Gut instinct makes may be an expensive mistake

New research has suggested that managers are relying too heavily on their gut instinct rather than objective evidence when making hiring decisions. Too often personal judgements, unconscious bias, and subjective feelings prevent businsses from hiring the most suitable candidates.

 

Statistically, younger hiring managers, who are likely to have less experience, are the most likely to fall into this trap. 61% of those aged under 35 said that a new recruit hadn’t been a success because they paid too much attention to their gut instinct. Businesses need to be aware of this and ensure they have a robust, fair, and transparent hiring process in order that objective data is the basis for decision-making.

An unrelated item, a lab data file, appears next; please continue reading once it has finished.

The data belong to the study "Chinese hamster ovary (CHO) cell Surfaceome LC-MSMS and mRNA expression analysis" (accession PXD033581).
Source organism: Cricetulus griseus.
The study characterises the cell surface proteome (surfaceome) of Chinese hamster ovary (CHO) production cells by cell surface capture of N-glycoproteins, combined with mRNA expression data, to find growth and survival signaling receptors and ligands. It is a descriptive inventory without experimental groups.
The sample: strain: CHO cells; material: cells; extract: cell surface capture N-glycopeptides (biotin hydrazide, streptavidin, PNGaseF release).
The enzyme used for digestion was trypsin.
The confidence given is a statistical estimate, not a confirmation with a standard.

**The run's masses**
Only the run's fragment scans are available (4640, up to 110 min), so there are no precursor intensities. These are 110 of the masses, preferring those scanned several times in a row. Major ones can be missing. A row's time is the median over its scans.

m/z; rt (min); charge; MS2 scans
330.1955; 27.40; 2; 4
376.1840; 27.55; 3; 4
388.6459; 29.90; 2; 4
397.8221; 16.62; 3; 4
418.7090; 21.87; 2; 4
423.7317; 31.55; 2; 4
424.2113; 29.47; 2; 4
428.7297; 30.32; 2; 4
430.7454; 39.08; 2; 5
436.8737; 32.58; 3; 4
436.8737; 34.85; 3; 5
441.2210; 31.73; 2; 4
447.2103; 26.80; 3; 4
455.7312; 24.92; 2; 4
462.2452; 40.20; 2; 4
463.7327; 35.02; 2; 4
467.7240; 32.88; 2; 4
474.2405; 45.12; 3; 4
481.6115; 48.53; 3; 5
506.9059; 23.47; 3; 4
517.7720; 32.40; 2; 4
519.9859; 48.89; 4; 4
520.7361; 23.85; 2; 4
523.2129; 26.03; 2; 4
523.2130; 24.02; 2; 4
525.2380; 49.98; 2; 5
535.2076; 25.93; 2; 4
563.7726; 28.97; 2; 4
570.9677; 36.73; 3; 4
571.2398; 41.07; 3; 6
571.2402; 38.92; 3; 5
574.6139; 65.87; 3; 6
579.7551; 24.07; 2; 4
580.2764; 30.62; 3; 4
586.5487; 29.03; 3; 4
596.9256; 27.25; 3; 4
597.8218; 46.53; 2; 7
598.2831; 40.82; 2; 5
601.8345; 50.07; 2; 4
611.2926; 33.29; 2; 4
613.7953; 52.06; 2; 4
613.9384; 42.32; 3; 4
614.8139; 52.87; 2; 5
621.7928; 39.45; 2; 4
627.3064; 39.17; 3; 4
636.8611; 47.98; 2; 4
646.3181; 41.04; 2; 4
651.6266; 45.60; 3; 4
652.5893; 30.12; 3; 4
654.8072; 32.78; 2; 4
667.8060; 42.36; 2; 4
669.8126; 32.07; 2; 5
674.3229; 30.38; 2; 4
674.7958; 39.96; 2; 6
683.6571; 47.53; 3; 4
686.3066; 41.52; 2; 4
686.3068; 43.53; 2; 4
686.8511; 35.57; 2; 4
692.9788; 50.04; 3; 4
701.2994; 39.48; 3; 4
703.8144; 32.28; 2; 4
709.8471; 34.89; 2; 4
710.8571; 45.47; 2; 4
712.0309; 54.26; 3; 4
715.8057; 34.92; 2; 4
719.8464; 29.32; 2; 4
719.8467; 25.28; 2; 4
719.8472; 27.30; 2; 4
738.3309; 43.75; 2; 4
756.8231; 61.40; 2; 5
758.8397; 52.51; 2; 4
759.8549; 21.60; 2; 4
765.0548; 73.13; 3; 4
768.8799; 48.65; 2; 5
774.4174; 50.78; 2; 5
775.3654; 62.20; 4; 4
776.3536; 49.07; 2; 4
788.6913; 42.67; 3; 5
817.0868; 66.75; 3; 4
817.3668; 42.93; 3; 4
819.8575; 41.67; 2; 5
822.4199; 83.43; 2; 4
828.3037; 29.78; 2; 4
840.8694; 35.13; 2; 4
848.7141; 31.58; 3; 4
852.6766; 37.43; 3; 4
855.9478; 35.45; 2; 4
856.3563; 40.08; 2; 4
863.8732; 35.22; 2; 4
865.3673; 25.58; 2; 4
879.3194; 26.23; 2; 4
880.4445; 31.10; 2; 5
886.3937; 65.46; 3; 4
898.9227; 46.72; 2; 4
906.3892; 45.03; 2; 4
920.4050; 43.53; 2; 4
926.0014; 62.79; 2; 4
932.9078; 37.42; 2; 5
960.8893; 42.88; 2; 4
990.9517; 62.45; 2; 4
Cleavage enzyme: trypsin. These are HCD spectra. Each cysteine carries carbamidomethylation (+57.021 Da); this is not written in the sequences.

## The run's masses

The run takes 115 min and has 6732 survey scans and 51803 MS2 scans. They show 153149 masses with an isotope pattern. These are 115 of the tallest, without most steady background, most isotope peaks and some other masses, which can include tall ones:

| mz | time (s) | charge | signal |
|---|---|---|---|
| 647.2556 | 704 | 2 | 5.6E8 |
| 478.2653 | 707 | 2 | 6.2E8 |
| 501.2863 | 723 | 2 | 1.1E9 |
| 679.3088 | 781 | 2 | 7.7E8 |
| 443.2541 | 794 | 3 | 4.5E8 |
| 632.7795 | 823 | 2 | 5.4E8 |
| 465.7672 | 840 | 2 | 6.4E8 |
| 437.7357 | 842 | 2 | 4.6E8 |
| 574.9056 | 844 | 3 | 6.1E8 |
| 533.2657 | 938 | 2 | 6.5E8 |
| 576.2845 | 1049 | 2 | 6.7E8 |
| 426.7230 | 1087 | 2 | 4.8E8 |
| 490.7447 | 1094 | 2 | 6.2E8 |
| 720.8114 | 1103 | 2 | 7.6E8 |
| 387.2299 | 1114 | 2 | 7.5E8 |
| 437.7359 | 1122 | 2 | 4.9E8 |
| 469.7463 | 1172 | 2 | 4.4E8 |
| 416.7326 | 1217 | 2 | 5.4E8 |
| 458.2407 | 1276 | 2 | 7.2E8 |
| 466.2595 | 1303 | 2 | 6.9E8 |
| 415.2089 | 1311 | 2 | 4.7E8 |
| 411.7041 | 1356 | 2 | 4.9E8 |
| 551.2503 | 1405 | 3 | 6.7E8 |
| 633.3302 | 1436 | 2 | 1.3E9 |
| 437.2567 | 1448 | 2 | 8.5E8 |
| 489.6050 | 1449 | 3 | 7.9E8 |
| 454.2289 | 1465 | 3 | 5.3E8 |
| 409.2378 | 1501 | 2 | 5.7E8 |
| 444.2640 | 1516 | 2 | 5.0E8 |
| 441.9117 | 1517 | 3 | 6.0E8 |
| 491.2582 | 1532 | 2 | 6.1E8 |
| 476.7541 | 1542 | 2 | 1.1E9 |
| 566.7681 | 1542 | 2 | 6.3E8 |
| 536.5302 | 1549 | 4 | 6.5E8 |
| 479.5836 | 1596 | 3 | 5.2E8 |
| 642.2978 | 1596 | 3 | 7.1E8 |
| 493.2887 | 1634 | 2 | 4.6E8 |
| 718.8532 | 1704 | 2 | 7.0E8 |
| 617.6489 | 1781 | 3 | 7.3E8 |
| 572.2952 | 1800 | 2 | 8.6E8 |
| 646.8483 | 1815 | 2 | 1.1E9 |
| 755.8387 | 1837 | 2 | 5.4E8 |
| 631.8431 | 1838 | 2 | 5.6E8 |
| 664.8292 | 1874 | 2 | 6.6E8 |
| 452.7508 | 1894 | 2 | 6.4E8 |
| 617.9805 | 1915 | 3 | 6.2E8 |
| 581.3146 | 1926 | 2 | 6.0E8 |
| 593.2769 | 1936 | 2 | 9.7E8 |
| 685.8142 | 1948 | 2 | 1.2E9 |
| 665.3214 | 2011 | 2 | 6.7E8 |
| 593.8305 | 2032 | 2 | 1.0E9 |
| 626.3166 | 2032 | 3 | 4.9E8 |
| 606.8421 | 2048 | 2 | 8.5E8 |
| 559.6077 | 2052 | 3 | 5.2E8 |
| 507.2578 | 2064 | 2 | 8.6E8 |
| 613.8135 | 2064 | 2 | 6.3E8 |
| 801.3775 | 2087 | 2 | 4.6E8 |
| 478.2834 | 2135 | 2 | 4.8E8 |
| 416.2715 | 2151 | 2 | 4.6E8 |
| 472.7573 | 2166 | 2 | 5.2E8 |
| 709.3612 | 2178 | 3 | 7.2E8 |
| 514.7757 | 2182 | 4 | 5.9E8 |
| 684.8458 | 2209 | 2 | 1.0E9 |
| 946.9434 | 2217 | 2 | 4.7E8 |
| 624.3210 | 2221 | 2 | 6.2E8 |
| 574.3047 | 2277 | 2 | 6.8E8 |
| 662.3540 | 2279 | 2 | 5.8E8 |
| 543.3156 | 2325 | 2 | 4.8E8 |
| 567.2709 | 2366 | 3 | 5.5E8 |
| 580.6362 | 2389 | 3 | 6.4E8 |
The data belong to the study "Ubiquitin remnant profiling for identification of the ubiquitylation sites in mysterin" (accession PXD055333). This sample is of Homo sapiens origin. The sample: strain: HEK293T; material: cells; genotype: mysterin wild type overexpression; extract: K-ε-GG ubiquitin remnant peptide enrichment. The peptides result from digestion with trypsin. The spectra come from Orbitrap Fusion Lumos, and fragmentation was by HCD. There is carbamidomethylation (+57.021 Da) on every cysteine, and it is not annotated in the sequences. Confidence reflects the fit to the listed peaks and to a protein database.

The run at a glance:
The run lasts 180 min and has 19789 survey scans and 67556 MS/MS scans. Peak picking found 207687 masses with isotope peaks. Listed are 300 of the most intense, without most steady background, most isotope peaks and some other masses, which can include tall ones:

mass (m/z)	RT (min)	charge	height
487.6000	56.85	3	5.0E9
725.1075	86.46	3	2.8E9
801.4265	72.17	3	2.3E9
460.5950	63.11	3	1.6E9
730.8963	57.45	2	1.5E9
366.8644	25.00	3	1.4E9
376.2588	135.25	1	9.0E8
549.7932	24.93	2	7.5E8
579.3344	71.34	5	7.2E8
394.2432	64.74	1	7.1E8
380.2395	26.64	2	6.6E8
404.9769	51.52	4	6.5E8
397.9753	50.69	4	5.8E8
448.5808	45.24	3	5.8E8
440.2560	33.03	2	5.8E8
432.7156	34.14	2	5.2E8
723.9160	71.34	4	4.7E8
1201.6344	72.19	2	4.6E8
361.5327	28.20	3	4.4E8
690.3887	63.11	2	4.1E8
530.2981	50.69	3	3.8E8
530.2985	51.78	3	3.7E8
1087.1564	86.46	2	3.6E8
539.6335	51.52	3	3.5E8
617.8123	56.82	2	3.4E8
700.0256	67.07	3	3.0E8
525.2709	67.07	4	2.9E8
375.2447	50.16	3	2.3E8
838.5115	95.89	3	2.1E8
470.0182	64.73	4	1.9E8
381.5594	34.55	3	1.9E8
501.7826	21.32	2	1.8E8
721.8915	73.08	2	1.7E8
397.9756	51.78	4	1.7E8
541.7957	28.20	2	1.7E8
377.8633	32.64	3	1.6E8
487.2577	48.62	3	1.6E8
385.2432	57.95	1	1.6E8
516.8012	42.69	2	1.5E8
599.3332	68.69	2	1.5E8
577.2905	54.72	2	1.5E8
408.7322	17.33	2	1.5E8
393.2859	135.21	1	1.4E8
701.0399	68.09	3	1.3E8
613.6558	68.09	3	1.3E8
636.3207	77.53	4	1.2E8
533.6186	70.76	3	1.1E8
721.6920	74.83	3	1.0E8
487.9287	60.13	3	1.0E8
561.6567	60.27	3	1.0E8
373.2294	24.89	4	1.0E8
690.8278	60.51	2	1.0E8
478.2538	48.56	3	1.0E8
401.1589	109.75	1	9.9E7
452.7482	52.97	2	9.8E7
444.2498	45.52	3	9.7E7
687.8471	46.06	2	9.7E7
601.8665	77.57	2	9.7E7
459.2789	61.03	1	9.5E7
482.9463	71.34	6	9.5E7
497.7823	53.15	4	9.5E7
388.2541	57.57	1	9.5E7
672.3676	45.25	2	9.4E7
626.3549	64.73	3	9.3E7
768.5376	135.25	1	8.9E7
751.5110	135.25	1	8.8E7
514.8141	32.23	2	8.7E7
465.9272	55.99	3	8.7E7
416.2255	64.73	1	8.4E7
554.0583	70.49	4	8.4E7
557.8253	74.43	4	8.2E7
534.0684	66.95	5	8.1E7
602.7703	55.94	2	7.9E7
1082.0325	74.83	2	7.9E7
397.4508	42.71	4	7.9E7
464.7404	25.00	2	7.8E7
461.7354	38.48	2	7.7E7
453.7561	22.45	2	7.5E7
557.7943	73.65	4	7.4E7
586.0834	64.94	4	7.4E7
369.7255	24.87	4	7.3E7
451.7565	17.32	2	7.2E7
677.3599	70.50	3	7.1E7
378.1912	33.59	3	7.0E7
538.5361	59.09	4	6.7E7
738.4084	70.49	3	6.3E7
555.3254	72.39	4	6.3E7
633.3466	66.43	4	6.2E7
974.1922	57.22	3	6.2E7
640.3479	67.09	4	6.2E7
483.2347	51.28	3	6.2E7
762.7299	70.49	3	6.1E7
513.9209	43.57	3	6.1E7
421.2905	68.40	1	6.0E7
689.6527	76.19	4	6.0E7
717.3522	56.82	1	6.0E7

The research also demonstrates that men are much more likely than women to have relied on their gut instinct with 58% stating that they had made a bad hire through over reliance on their gut instinct, compared to 42% of women. Employers who fail to use a sound process which asks candidates to demonstrate their experience and skills against evidence of past behaviour are likely to make poor hiring decisions, costing additional time and money to replace or rehire.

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